One of the problems that Franklin faced while working on the project was social exclusion. Identification of this problem helps place Franklin’s experiences within the broader social context because the type of exclusion involved encompasses devising of systematic methods to block or deny access to individuals that do not belong to a particular societal faction (Hendrickson 383). In most cases, social exclusion breeds resistance against individuals or factions in society since their work is treated with no value accordance. This problem is evident in the movie from the scene where Watson, Wilkins, and Crick exclude Franklin from their close relationship. Besides, Watson would never take time to improve his relationship with Franklin although they were equals in the field. This would have been necessary given that their close association would improve the prospects of the project. Instead, Watson would leave Franklin behind and board a plane to London to spend time with Wilkins.

It is also important to note that the reason for the emergence of this problem embedded in social exclusion could have emanated from Franklins feeling of self-sufficiency. It stands to reason that she was overconfident, which attracted envy and resistance from her male peers. This phenomenon would explain why she rarely made efforts to connect with Watson although they were working in the same lab (Gibbons 67). This problem can also be analyzed based on the experiences of the four scientists. Such a point of view suggests that Wilkins, Crick, and Watson felt social excluded and therefore resulted in forming a secret alliance to resist Franklin. As such, they felt undermined and unappreciated by Franklin because she thought she was self-sufficient and better (Scott and Gilbert 92). As the movie unfolds, the resistance put up by these three would have produced the same experience for Franklin, but she as too occupied with fulfilling her objectives to notice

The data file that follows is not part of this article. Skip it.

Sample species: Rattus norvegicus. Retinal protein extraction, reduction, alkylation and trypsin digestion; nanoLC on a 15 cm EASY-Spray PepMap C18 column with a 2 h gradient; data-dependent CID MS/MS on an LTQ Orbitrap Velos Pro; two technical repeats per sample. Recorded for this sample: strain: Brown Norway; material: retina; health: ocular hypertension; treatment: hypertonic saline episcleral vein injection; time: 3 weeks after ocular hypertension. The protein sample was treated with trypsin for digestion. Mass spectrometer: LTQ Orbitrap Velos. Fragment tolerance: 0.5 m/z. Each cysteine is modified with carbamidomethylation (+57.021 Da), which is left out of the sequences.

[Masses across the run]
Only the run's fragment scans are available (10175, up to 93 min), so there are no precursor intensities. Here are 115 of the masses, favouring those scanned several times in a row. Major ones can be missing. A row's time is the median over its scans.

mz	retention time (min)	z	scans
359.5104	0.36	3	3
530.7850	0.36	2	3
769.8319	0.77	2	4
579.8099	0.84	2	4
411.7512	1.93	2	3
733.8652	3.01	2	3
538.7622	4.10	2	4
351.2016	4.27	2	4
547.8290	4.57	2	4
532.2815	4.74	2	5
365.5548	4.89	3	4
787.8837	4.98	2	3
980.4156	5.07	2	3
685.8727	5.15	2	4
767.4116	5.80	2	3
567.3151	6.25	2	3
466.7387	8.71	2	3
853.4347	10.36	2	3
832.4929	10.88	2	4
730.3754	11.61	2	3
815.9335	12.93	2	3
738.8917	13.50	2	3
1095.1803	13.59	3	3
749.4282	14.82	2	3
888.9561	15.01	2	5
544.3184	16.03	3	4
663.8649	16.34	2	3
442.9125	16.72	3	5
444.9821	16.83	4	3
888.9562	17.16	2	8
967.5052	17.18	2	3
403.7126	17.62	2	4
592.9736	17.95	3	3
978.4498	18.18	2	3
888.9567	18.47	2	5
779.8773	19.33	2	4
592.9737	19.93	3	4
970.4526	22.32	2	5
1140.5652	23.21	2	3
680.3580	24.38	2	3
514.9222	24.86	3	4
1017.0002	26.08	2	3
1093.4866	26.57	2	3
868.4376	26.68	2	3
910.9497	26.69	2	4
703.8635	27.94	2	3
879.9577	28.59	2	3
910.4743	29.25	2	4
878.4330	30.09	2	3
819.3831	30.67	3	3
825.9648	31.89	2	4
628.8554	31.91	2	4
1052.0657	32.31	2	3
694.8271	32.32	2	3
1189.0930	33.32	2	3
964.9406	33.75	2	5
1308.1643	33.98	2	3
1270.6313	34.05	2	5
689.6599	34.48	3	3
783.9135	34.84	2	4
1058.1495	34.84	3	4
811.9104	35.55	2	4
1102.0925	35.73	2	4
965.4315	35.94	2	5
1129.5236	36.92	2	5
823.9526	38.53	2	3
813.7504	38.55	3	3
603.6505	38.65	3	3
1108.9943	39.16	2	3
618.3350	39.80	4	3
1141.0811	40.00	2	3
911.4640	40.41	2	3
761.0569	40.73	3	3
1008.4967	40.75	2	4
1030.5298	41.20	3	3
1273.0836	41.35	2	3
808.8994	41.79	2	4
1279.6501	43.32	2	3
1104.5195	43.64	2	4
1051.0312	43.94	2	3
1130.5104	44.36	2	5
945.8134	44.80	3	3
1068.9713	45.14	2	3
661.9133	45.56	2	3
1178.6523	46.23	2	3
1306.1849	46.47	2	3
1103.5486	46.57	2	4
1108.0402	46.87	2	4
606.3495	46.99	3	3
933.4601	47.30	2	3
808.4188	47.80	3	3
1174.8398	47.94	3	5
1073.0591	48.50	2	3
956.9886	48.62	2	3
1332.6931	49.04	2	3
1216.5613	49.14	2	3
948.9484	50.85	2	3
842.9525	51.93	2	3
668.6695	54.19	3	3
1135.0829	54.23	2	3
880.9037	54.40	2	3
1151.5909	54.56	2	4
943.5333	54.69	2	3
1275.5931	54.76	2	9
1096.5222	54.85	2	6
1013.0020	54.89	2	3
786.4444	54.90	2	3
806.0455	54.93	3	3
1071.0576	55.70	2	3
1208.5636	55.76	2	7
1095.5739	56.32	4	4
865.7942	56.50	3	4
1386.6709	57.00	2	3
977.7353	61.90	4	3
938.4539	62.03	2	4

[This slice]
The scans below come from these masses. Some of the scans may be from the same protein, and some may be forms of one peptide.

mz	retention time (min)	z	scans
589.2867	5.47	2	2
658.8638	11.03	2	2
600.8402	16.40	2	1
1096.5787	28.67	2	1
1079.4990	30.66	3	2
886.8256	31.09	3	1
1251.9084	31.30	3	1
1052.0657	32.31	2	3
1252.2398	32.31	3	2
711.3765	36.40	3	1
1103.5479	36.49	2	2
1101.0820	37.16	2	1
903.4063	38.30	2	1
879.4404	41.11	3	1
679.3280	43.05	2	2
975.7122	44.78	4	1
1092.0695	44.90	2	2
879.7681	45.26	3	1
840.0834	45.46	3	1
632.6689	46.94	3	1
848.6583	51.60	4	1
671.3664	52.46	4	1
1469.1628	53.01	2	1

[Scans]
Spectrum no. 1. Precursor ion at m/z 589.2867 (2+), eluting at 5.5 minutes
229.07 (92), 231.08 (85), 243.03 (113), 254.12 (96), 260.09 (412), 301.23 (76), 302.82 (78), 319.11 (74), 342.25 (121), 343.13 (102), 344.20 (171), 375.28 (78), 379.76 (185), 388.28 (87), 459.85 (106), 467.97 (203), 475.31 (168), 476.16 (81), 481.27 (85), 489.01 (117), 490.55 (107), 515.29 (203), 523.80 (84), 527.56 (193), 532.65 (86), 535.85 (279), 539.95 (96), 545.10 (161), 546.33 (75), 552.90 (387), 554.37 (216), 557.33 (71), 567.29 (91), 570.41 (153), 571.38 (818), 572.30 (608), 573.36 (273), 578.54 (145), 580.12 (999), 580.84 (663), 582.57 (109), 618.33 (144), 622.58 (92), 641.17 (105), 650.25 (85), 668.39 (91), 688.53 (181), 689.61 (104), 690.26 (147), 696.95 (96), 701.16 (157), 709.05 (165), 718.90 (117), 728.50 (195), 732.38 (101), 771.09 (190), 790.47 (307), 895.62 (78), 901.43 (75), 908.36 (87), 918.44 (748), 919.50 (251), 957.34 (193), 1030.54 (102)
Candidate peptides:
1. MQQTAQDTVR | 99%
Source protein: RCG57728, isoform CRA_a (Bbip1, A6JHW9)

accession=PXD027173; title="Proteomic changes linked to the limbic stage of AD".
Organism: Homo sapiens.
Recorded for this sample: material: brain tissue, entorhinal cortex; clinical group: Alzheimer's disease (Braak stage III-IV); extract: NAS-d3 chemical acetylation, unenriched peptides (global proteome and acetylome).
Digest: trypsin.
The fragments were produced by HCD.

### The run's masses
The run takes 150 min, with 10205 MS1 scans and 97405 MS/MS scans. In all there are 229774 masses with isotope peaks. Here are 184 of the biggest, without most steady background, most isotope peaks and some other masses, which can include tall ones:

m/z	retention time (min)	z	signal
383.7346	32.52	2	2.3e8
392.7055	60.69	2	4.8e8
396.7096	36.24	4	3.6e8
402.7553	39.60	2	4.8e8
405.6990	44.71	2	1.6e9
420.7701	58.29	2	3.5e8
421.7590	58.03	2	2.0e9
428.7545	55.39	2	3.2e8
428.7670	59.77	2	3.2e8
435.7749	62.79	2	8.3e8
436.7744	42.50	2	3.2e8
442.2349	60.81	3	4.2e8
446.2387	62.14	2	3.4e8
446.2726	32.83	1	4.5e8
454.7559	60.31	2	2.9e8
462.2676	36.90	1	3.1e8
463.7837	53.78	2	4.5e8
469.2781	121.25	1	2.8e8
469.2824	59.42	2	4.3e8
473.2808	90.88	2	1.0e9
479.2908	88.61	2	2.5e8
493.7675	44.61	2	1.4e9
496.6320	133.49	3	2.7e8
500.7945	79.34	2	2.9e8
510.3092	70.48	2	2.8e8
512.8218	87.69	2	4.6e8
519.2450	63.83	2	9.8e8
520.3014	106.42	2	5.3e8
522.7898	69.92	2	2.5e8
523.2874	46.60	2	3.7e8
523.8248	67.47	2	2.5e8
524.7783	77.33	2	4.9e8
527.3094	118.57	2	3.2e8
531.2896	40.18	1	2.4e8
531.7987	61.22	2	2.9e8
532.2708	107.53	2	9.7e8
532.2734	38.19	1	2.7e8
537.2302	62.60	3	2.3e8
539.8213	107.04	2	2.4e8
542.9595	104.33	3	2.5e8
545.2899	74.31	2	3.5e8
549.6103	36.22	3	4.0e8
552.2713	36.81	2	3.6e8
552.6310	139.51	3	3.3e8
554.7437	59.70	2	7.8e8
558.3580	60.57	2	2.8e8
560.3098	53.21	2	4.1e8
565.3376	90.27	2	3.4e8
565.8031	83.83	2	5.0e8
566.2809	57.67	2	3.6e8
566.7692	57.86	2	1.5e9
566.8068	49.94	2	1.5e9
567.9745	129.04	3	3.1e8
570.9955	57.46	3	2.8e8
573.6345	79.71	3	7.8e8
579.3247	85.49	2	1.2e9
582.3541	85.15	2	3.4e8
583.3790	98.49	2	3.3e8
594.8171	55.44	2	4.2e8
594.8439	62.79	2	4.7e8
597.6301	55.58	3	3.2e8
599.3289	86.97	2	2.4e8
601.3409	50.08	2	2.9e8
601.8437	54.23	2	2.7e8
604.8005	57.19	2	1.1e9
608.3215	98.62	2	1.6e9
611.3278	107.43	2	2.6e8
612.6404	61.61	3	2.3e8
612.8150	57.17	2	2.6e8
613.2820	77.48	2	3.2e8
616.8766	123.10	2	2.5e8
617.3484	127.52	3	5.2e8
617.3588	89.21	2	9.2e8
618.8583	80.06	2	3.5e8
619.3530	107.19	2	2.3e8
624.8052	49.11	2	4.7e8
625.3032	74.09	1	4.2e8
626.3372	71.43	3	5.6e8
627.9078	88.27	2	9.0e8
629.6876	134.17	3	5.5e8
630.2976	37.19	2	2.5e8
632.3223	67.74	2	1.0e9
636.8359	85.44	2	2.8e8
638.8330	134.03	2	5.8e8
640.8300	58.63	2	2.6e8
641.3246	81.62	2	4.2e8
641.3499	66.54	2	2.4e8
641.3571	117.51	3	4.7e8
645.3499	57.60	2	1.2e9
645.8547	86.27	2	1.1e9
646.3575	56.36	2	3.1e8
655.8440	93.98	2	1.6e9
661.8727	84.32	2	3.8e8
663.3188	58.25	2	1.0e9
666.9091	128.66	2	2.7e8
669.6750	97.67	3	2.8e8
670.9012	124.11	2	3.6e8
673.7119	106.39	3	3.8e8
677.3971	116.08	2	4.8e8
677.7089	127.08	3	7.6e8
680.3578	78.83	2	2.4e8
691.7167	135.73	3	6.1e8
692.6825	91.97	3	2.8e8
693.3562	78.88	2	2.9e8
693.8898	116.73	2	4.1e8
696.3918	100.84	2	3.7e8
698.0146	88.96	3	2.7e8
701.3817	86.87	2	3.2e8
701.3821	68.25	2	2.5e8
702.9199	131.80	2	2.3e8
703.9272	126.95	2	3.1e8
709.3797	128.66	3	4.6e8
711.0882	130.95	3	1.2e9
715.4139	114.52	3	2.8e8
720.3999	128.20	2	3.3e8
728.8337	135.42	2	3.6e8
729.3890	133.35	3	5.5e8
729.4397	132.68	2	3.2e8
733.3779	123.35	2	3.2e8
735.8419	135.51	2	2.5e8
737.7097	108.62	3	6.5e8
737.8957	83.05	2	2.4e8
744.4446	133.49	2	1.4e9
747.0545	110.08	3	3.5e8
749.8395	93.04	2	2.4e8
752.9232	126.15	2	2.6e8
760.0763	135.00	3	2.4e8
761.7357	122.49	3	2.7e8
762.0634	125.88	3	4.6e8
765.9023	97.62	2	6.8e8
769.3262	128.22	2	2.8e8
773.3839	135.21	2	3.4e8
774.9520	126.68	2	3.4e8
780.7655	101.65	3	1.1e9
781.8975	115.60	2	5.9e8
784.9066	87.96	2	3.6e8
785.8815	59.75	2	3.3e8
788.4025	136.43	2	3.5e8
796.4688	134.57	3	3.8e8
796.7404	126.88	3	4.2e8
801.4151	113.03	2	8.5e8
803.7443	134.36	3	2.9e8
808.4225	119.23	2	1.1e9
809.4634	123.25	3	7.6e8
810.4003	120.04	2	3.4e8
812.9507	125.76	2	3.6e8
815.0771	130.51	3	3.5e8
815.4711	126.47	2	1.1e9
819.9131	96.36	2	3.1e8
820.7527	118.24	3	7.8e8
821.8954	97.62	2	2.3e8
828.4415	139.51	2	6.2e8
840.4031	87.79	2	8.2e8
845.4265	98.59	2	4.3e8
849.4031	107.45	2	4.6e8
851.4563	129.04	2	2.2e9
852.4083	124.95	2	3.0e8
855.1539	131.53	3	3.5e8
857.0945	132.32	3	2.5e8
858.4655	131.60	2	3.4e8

Additionally, the social exclusion problem that Franklin faced as a woman scientist serves to explain the “80% / 20% Rule” explored during this course. According to this rule, 20% of human activities are responsible for producing 80% of their outcomes in life (Hendrickson 381). As mentioned earlier, Wilkin often clashed with Franklin. A closer look at the unfolding of events in the movie reveals that Wilkins felt intimidated by Franklin, who in turn expressed her supremacy over him by the way she spoke. Ultimately, he felt socially excluded and responded by excluding her from his life. In return, Franklins became excluded from his social affairs. It may not be easy to understand why Wilkins eventually won by announcing results that Franklin had worked hard to attain. However, considering the “80% / 20% rule, it is logical to assert that she created the social exclusion problem, which eventually led to her insignificance in the project (Scott & Gilbert 92). Simply put, her contribution towards the outcome in the movie though easy to overlook had an enormous impact on the loss she finally suffered. This rule is also exhibited by Wilkins contribution to Cricks and Watson’s final announcement of the DNA structure. By merely producing a pictorial presentation of Franklin’s work, he turned the tables around and contributed immensely to the outcome in the movie.